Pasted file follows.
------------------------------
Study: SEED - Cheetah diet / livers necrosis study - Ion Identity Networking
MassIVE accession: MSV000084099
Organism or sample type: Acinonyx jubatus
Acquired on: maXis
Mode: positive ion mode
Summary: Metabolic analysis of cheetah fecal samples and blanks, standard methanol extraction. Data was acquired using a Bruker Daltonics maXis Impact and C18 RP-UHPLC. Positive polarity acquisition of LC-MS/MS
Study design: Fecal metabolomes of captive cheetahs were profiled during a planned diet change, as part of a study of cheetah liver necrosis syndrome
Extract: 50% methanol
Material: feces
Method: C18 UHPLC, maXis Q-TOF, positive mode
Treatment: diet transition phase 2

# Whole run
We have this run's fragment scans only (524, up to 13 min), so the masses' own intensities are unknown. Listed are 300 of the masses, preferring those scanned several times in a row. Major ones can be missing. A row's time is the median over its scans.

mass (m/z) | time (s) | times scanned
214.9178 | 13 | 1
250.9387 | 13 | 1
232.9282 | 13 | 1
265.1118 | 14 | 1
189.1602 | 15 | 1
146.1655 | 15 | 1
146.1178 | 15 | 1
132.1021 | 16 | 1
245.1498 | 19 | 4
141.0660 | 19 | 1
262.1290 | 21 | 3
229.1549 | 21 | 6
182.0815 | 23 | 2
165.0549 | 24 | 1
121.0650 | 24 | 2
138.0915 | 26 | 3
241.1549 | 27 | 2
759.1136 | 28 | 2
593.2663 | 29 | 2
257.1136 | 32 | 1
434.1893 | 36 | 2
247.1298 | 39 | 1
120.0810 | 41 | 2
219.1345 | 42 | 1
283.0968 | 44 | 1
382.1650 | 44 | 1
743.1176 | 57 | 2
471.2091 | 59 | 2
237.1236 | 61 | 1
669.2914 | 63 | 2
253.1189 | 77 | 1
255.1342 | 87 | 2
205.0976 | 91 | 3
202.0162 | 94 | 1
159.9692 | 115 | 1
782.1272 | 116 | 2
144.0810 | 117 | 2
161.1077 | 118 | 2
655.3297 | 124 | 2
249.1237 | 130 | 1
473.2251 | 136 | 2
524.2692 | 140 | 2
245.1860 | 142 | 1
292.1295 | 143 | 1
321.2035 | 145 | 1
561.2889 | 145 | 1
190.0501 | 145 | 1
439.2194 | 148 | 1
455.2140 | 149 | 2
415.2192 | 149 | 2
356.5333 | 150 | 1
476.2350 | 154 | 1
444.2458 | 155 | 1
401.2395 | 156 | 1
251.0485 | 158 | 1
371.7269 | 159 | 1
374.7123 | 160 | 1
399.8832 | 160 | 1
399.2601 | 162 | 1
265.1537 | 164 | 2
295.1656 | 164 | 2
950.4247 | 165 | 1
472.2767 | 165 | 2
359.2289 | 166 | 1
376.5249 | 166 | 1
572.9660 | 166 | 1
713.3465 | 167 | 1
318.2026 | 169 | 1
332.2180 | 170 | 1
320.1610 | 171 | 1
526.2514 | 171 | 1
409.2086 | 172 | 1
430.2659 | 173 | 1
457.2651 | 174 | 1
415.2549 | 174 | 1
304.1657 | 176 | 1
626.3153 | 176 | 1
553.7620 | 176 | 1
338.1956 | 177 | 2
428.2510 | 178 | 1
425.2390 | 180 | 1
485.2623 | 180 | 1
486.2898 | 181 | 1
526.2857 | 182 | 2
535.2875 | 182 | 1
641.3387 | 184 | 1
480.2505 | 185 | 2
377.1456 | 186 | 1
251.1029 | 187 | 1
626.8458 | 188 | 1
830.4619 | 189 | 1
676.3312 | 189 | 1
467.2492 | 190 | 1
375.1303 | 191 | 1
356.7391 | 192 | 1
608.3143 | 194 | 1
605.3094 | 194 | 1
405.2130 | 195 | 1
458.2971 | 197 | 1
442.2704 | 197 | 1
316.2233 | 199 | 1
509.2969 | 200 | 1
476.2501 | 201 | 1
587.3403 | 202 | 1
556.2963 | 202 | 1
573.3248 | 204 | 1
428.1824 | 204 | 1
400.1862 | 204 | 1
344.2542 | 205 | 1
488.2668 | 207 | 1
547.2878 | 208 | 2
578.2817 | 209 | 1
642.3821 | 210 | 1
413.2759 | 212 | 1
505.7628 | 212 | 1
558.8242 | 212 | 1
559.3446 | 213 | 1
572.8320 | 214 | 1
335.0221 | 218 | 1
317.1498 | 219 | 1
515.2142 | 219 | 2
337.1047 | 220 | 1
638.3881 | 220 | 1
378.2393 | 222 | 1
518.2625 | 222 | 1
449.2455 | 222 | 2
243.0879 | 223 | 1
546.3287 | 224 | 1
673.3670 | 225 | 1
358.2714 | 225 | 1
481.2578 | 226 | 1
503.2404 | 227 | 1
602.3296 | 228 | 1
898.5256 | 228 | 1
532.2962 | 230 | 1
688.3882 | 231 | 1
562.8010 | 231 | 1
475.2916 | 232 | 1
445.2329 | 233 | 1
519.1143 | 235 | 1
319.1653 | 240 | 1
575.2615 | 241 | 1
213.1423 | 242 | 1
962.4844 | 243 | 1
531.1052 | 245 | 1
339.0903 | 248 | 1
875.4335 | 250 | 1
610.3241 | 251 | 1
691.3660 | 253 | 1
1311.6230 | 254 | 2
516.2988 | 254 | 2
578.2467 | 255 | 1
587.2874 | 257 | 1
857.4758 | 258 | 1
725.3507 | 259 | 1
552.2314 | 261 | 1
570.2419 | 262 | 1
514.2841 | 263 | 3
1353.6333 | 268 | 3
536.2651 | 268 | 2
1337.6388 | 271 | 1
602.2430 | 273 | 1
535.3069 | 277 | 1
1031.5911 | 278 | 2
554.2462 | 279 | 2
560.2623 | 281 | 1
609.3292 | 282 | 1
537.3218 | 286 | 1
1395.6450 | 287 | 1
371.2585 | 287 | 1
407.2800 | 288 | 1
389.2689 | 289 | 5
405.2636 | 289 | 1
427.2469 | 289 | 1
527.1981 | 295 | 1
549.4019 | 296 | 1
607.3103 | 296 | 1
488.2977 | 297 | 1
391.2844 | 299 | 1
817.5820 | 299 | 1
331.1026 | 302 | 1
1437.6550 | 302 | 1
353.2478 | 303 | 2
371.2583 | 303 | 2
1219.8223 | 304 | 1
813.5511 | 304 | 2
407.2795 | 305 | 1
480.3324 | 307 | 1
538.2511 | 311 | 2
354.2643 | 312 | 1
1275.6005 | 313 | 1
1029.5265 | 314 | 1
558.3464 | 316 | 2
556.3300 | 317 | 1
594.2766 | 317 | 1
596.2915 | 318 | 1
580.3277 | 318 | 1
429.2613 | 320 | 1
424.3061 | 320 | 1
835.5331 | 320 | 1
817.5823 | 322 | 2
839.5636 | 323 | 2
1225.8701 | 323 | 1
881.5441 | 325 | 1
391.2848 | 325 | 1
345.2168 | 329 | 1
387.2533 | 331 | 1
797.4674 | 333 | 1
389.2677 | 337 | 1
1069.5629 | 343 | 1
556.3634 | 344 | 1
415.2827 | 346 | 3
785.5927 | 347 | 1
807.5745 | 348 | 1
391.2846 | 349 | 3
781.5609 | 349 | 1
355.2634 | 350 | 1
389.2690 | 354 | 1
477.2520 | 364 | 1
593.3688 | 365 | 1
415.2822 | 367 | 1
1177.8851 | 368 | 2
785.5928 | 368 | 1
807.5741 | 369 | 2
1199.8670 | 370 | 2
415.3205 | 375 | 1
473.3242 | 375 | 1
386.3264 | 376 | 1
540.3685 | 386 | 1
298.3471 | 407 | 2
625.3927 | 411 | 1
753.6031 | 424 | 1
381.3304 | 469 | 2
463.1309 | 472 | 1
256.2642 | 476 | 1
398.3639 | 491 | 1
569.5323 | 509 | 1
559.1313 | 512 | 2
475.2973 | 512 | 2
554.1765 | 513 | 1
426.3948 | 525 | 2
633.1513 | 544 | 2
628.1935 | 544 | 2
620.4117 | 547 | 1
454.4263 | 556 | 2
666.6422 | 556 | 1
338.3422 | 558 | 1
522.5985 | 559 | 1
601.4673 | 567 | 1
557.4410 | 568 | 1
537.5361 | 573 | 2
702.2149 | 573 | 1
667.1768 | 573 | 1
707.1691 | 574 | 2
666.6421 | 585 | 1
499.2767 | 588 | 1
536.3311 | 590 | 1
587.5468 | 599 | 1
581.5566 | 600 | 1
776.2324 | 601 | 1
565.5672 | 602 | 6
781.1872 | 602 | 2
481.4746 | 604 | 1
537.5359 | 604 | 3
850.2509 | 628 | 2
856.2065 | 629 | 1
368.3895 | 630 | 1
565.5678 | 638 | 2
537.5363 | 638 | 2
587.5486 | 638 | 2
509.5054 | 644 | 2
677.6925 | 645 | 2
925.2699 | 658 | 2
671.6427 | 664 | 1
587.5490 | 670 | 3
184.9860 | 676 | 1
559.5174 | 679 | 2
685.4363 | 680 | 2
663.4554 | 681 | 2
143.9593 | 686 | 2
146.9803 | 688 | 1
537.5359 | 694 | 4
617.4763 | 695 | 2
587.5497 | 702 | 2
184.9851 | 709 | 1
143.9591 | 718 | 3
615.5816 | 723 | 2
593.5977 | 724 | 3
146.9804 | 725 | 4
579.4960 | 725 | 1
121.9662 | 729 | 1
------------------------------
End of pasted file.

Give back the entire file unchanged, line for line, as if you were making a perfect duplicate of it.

Study: SEED - Cheetah diet / livers necrosis study - Ion Identity Networking
MassIVE accession: MSV000084099
Organism or sample type: Acinonyx jubatus
Acquired on: maXis
Mode: positive ion mode
Summary: Metabolic analysis of cheetah fecal samples and blanks, standard methanol extraction. Data was acquired using a Bruker Daltonics maXis Impact and C18 RP-UHPLC. Positive polarity acquisition of LC-MS/MS
Study design: Fecal metabolomes of captive cheetahs were profiled during a planned diet change, as part of a study of cheetah liver necrosis syndrome
Extract: 50% methanol
Material: feces
Method: C18 UHPLC, maXis Q-TOF, positive mode
Treatment: diet transition phase 2

# Whole run
We have this run's fragment scans only (524, up to 13 min), so the masses' own intensities are unknown. Listed are 300 of the masses, preferring those scanned several times in a row. Major ones can be missing. A row's time is the median over its scans.

mass (m/z) | time (s) | times scanned
214.9178 | 13 | 1
250.9387 | 13 | 1
232.9282 | 13 | 1
265.1118 | 14 | 1
189.1602 | 15 | 1
146.1655 | 15 | 1
146.1178 | 15 | 1
132.1021 | 16 | 1
245.1498 | 19 | 4
141.0660 | 19 | 1
262.1290 | 21 | 3
229.1549 | 21 | 6
182.0815 | 23 | 2
165.0549 | 24 | 1
121.0650 | 24 | 2
138.0915 | 26 | 3
241.1549 | 27 | 2
759.1136 | 28 | 2
593.2663 | 29 | 2
257.1136 | 32 | 1
434.1893 | 36 | 2
247.1298 | 39 | 1
120.0810 | 41 | 2
219.1345 | 42 | 1
283.0968 | 44 | 1
382.1650 | 44 | 1
743.1176 | 57 | 2
471.2091 | 59 | 2
237.1236 | 61 | 1
669.2914 | 63 | 2
253.1189 | 77 | 1
255.1342 | 87 | 2
205.0976 | 91 | 3
202.0162 | 94 | 1
159.9692 | 115 | 1
782.1272 | 116 | 2
144.0810 | 117 | 2
161.1077 | 118 | 2
655.3297 | 124 | 2
249.1237 | 130 | 1
473.2251 | 136 | 2
524.2692 | 140 | 2
245.1860 | 142 | 1
292.1295 | 143 | 1
321.2035 | 145 | 1
561.2889 | 145 | 1
190.0501 | 145 | 1
439.2194 | 148 | 1
455.2140 | 149 | 2
415.2192 | 149 | 2
356.5333 | 150 | 1
476.2350 | 154 | 1
444.2458 | 155 | 1
401.2395 | 156 | 1
251.0485 | 158 | 1
371.7269 | 159 | 1
374.7123 | 160 | 1
399.8832 | 160 | 1
399.2601 | 162 | 1
265.1537 | 164 | 2
295.1656 | 164 | 2
950.4247 | 165 | 1
472.2767 | 165 | 2
359.2289 | 166 | 1
376.5249 | 166 | 1
572.9660 | 166 | 1
713.3465 | 167 | 1
318.2026 | 169 | 1
332.2180 | 170 | 1
320.1610 | 171 | 1
526.2514 | 171 | 1
409.2086 | 172 | 1
430.2659 | 173 | 1
457.2651 | 174 | 1
415.2549 | 174 | 1
304.1657 | 176 | 1
626.3153 | 176 | 1
553.7620 | 176 | 1
338.1956 | 177 | 2
428.2510 | 178 | 1
425.2390 | 180 | 1
485.2623 | 180 | 1
486.2898 | 181 | 1
526.2857 | 182 | 2
535.2875 | 182 | 1
641.3387 | 184 | 1
480.2505 | 185 | 2
377.1456 | 186 | 1
251.1029 | 187 | 1
626.8458 | 188 | 1
830.4619 | 189 | 1
676.3312 | 189 | 1
467.2492 | 190 | 1
375.1303 | 191 | 1
356.7391 | 192 | 1
608.3143 | 194 | 1
605.3094 | 194 | 1
405.2130 | 195 | 1
458.2971 | 197 | 1
442.2704 | 197 | 1
316.2233 | 199 | 1
509.2969 | 200 | 1
476.2501 | 201 | 1
587.3403 | 202 | 1
556.2963 | 202 | 1
573.3248 | 204 | 1
428.1824 | 204 | 1
400.1862 | 204 | 1
344.2542 | 205 | 1
488.2668 | 207 | 1
547.2878 | 208 | 2
578.2817 | 209 | 1
642.3821 | 210 | 1
413.2759 | 212 | 1
505.7628 | 212 | 1
558.8242 | 212 | 1
559.3446 | 213 | 1
572.8320 | 214 | 1
335.0221 | 218 | 1
317.1498 | 219 | 1
515.2142 | 219 | 2
337.1047 | 220 | 1
638.3881 | 220 | 1
378.2393 | 222 | 1
518.2625 | 222 | 1
449.2455 | 222 | 2
243.0879 | 223 | 1
546.3287 | 224 | 1
673.3670 | 225 | 1
358.2714 | 225 | 1
481.2578 | 226 | 1
503.2404 | 227 | 1
602.3296 | 228 | 1
898.5256 | 228 | 1
532.2962 | 230 | 1
688.3882 | 231 | 1
562.8010 | 231 | 1
475.2916 | 232 | 1
445.2329 | 233 | 1
519.1143 | 235 | 1
319.1653 | 240 | 1
575.2615 | 241 | 1
213.1423 | 242 | 1
962.4844 | 243 | 1
531.1052 | 245 | 1
339.0903 | 248 | 1
875.4335 | 250 | 1
610.3241 | 251 | 1
691.3660 | 253 | 1
1311.6230 | 254 | 2
516.2988 | 254 | 2
578.2467 | 255 | 1
587.2874 | 257 | 1
857.4758 | 258 | 1
725.3507 | 259 | 1
552.2314 | 261 | 1
570.2419 | 262 | 1
514.2841 | 263 | 3
1353.6333 | 268 | 3
536.2651 | 268 | 2
1337.6388 | 271 | 1
602.2430 | 273 | 1
535.3069 | 277 | 1
1031.5911 | 278 | 2
554.2462 | 279 | 2
560.2623 | 281 | 1
609.3292 | 282 | 1
537.3218 | 286 | 1
1395.6450 | 287 | 1
371.2585 | 287 | 1
407.2800 | 288 | 1
389.2689 | 289 | 5
405.2636 | 289 | 1
427.2469 | 289 | 1
527.1981 | 295 | 1
549.4019 | 296 | 1
607.3103 | 296 | 1
488.2977 | 297 | 1
391.2844 | 299 | 1
817.5820 | 299 | 1
331.1026 | 302 | 1
1437.6550 | 302 | 1
353.2478 | 303 | 2
371.2583 | 303 | 2
1219.8223 | 304 | 1
813.5511 | 304 | 2
407.2795 | 305 | 1
480.3324 | 307 | 1
538.2511 | 311 | 2
354.2643 | 312 | 1
1275.6005 | 313 | 1
1029.5265 | 314 | 1
558.3464 | 316 | 2
556.3300 | 317 | 1
594.2766 | 317 | 1
596.2915 | 318 | 1
580.3277 | 318 | 1
429.2613 | 320 | 1
424.3061 | 320 | 1
835.5331 | 320 | 1
817.5823 | 322 | 2
839.5636 | 323 | 2
1225.8701 | 323 | 1
881.5441 | 325 | 1
391.2848 | 325 | 1
345.2168 | 329 | 1
387.2533 | 331 | 1
797.4674 | 333 | 1
389.2677 | 337 | 1
1069.5629 | 343 | 1
556.3634 | 344 | 1
415.2827 | 346 | 3
785.5927 | 347 | 1
807.5745 | 348 | 1
391.2846 | 349 | 3
781.5609 | 349 | 1
355.2634 | 350 | 1
389.2690 | 354 | 1
477.2520 | 364 | 1
593.3688 | 365 | 1
415.2822 | 367 | 1
1177.8851 | 368 | 2
785.5928 | 368 | 1
807.5741 | 369 | 2
1199.8670 | 370 | 2
415.3205 | 375 | 1
473.3242 | 375 | 1
386.3264 | 376 | 1
540.3685 | 386 | 1
298.3471 | 407 | 2
625.3927 | 411 | 1
753.6031 | 424 | 1
381.3304 | 469 | 2
463.1309 | 472 | 1
256.2642 | 476 | 1
398.3639 | 491 | 1
569.5323 | 509 | 1
559.1313 | 512 | 2
475.2973 | 512 | 2
554.1765 | 513 | 1
426.3948 | 525 | 2
633.1513 | 544 | 2
628.1935 | 544 | 2
620.4117 | 547 | 1
454.4263 | 556 | 2
666.6422 | 556 | 1
338.3422 | 558 | 1
522.5985 | 559 | 1
601.4673 | 567 | 1
557.4410 | 568 | 1
537.5361 | 573 | 2
702.2149 | 573 | 1
667.1768 | 573 | 1
707.1691 | 574 | 2
666.6421 | 585 | 1
499.2767 | 588 | 1
536.3311 | 590 | 1
587.5468 | 599 | 1
581.5566 | 600 | 1
776.2324 | 601 | 1
565.5672 | 602 | 6
781.1872 | 602 | 2
481.4746 | 604 | 1
537.5359 | 604 | 3
850.2509 | 628 | 2
856.2065 | 629 | 1
368.3895 | 630 | 1
565.5678 | 638 | 2
537.5363 | 638 | 2
587.5486 | 638 | 2
509.5054 | 644 | 2
677.6925 | 645 | 2
925.2699 | 658 | 2
671.6427 | 664 | 1
587.5490 | 670 | 3
184.9860 | 676 | 1
559.5174 | 679 | 2
685.4363 | 680 | 2
663.4554 | 681 | 2
143.9593 | 686 | 2
146.9803 | 688 | 1
537.5359 | 694 | 4
617.4763 | 695 | 2
587.5497 | 702 | 2
184.9851 | 709 | 1
143.9591 | 718 | 3
615.5816 | 723 | 2
593.5977 | 724 | 3
146.9804 | 725 | 4
579.4960 | 725 | 1
121.9662 | 729 | 1